Cowiche Canyon

When visiting Yakima Valley, had to find a place to enjoy dinner. Many locals suggested the same restaurant – Cowiche Canyon. Ok, I guess that’s where you go. Their tagline: ‘Craft cocktails & American classics are served with a modern twist at this industrial-chic hot spot.

IMG_8428

Arrived and fortunately were able to get a table easily. Had checked out the website before going and they weren’t on OpenTable… And why would one call to make a reservation these days, come on?

So we sat down and of course when in Yakima Valley wine is a priority. After looking over the options we decided to go for a bottle vs. glasses. Reason, if you don’t finish it they just put it in a paper bag and off you go. The vino we chose was the Syncline Subduction Red. It’s a blend of Syrah, Mourvedre, Grenache, Cinsault, Carignan and Counoise. It was a good medium bodied wine, nice fruit notes, and some spice. Just very tasty.

IMG_8429

For dinner (I’d checked out the menu on their site before), I was leaning towards the halibut. Of course halibut is pricey. I also found out why from a friend – it’s fished ‘by hand’ – as in it’s not net-caught. The fisherman use these things called fishing rods, if you’ve ever heard of them. So, it’s all completely manual labor for catching halibut, so pure man hours for each and every piece of halibut we enjoy.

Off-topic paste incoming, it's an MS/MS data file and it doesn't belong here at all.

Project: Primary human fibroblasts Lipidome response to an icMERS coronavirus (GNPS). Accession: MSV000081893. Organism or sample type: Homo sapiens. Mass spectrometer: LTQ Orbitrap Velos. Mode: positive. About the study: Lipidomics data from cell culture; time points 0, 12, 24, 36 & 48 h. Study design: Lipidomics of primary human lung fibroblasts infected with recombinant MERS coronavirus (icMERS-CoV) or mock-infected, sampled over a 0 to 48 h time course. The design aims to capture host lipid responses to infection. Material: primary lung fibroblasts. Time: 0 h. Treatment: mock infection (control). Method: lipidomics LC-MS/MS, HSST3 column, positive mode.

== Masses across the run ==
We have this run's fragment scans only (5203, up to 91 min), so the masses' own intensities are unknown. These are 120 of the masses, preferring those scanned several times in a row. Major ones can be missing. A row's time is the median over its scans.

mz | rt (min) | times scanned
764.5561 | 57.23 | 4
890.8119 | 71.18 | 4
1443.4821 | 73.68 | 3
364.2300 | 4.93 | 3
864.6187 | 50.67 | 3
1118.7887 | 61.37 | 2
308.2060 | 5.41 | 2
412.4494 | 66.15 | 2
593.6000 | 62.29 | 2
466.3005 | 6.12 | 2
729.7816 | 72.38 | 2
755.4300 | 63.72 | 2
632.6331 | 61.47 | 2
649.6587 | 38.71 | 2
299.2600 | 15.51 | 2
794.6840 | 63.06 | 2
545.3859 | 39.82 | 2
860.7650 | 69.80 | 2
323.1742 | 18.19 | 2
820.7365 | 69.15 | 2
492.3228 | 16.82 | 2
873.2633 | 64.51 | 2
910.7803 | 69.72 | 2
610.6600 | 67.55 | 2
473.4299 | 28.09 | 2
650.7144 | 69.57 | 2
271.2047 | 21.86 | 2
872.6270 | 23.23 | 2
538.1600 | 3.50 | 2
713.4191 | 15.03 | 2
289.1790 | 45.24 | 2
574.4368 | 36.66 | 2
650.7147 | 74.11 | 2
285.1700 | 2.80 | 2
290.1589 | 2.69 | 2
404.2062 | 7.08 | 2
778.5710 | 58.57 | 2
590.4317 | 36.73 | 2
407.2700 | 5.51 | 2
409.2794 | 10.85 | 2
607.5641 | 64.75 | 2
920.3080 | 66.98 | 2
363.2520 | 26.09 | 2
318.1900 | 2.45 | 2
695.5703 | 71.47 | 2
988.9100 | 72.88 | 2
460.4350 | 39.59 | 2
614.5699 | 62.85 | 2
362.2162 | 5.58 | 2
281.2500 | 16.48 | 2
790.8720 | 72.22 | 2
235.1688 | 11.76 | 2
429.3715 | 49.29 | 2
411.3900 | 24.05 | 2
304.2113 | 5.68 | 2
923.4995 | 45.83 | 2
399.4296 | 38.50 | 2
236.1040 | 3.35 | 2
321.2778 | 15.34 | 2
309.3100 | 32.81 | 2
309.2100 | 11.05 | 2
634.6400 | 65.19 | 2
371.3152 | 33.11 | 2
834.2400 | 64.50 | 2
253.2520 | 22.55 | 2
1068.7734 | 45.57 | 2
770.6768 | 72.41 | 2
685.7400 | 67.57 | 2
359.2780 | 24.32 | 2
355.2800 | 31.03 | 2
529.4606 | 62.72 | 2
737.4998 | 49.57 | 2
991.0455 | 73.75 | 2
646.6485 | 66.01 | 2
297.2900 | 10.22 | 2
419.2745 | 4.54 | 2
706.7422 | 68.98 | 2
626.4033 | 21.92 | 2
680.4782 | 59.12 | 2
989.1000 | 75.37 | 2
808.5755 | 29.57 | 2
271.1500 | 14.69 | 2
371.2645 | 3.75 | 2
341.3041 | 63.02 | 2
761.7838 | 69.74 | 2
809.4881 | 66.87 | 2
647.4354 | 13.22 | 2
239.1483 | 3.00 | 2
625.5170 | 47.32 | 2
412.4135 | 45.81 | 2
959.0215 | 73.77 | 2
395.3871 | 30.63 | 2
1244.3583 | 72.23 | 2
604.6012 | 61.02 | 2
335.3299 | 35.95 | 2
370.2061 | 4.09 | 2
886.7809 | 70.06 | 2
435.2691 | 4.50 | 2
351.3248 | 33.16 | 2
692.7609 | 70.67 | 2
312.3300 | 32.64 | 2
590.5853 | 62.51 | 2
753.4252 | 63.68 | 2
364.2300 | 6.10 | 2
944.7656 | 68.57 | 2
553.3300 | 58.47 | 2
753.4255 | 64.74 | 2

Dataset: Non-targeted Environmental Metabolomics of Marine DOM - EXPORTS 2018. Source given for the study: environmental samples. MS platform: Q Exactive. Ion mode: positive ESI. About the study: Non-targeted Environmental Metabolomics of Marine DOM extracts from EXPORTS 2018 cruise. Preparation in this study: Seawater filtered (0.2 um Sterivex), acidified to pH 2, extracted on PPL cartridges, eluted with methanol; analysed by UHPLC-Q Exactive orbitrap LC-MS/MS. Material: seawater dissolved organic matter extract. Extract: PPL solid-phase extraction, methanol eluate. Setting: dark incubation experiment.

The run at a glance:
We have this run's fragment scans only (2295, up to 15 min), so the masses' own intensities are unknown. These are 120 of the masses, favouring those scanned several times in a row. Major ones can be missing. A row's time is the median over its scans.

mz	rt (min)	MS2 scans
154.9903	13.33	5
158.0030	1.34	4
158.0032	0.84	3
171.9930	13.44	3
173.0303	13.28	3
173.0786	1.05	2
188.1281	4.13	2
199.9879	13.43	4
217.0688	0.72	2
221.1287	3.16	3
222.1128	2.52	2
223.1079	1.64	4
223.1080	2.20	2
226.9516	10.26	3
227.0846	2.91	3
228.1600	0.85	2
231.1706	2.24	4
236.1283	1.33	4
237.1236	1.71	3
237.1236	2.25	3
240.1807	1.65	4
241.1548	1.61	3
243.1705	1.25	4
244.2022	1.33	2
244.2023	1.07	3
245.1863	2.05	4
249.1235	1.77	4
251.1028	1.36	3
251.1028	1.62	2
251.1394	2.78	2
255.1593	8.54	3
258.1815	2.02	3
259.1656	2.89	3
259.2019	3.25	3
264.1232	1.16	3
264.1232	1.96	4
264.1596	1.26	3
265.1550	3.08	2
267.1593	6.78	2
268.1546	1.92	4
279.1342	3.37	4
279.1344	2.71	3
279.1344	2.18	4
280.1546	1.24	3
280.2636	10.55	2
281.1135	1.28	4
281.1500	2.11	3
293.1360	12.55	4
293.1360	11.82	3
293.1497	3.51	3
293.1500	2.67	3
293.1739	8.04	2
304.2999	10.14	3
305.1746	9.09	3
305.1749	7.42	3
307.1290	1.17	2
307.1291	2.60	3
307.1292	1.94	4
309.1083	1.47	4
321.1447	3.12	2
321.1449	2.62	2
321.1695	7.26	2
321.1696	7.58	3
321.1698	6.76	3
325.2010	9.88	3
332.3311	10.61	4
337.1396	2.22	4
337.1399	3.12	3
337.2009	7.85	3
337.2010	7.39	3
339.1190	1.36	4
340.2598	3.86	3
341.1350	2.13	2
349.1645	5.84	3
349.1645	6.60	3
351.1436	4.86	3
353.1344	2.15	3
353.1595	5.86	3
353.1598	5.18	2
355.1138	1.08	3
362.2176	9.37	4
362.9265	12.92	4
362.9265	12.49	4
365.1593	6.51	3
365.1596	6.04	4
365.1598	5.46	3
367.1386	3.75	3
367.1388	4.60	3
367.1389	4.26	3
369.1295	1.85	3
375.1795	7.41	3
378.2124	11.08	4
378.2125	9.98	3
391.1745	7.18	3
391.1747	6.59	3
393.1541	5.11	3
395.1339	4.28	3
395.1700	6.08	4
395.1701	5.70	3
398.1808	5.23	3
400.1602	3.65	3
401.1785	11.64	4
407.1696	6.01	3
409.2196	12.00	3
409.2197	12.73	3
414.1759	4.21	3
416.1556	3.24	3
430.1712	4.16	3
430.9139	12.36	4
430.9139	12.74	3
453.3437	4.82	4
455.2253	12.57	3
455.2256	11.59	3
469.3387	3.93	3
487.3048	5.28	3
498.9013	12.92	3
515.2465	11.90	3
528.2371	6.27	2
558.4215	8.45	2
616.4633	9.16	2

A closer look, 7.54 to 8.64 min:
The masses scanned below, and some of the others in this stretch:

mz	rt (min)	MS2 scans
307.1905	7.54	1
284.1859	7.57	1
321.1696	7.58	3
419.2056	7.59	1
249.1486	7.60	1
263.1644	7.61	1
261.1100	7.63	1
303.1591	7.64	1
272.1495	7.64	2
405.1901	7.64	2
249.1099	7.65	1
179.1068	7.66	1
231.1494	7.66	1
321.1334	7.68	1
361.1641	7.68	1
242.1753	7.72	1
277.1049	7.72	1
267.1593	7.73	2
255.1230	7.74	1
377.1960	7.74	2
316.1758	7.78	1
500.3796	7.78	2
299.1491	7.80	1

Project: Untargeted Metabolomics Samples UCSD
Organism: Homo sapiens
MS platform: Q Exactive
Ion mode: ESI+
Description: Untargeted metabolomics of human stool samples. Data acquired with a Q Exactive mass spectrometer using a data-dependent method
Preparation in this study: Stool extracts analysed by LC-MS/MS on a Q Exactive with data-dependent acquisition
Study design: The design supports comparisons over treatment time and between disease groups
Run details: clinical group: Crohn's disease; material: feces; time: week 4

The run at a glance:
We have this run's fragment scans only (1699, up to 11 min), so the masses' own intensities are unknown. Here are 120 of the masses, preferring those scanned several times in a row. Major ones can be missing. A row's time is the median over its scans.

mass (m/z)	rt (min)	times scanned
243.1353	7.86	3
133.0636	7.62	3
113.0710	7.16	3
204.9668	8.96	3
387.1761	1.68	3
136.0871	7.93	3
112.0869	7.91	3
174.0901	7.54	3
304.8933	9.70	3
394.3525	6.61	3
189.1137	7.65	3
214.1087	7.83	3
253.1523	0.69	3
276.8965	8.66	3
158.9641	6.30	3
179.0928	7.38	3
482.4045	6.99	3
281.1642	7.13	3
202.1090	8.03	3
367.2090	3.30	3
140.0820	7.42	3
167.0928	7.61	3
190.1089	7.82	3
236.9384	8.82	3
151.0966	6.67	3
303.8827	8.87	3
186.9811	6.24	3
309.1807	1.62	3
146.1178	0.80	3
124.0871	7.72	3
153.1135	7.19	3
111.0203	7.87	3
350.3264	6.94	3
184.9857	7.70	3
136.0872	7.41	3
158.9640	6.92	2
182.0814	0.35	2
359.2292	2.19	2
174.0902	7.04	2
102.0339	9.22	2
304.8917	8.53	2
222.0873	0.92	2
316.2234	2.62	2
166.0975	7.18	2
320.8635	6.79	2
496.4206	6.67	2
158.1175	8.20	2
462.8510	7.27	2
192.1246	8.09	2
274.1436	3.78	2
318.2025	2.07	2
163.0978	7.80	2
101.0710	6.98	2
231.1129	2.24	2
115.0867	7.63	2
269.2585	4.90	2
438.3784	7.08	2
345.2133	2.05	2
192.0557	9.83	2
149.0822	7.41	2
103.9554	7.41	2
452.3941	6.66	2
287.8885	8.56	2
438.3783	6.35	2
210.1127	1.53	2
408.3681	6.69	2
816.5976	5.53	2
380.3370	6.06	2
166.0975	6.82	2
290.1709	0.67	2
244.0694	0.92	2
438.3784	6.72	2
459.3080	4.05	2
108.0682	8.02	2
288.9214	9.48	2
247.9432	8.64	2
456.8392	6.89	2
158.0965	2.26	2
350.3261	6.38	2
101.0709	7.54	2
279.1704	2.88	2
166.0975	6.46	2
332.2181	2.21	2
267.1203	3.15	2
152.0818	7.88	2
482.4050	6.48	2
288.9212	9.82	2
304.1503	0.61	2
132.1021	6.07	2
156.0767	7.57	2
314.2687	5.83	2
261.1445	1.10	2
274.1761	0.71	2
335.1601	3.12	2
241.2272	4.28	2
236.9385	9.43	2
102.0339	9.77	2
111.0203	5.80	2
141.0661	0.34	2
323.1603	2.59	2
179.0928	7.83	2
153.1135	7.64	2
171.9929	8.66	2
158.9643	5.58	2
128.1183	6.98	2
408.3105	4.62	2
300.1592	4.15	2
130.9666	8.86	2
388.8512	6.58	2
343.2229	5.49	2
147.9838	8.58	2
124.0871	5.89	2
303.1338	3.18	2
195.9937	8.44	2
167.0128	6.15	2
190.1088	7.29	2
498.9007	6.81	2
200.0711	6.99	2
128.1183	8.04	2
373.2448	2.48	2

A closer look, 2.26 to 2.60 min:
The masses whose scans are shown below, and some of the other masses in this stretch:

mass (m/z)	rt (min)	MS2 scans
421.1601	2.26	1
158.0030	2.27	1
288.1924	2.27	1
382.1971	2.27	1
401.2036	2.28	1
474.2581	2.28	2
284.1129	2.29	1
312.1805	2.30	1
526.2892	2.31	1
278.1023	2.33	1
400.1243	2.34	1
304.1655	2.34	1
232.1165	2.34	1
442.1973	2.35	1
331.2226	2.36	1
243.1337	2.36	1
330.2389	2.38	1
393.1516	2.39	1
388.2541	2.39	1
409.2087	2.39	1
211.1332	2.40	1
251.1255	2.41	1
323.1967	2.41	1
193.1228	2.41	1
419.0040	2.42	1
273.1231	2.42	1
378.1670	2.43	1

Looked at some of the other seafood and meats, and all looked tempting, but halibut is something I don’t usually cook at home or get frequently because of cost. So, the two of us ended up splitting the halibut and getting starters – a house salad and roasted asparagus as first round, along with the homemade bread. I assumed we would have bread brought to the table as on the menu it mentioned that their breads are handmade from scratch every morning. But, we had to order it instead.

IMG_8434

IMG_8432

IMG_8435

Service was slightly under par. Took us about 3 requests and 20 minutes to get water. We also ordered the salad and asparagus as first course. Those and the halibut came out quickly (before the water and the bread). We asked for the halibut to go back and be served as the main course. The server was a bit confused.

However, the food was delicious. The halibut was spicy, with the posole it was served on top of. The asparagus had chimichurri on it, which added a great flavor, but the ends that you should snap off were still on there, on several pieces. The salad was nice and simple and the bread was just deadly. Overall, however, the restaurant lived up to the recommendations it received.

Brassicas Bowls

When I make birthday dinners for friends I always aim for new recipes. I was flipping through a Bon Appetit and there was a recipe at the very beginning that was from a chef or that somebody had submitted. It just sounded great and was definitely up my friend’s alley based on ingredients — you can’t go wrong with stuff like hummus, kale, Brussels sprouts, avocado (a lot of green here) and more… It was Brassicas Bowl.

Ingredients
4 Servings

4 large eggs (I didn’t use these as I opted to serve the dish with pan seared tuna)
1 bunch broccolini, trimmed
5 tablespoons olive oil, divided
Kosher salt
1 small shallot, finely chopped
2 tablespoons apple cider vinegar
1 tablespoon whole grain mustard
½ bunch curly kale, ribs and stems removed, leaves torn into 2-inch pieces (about 8 cups)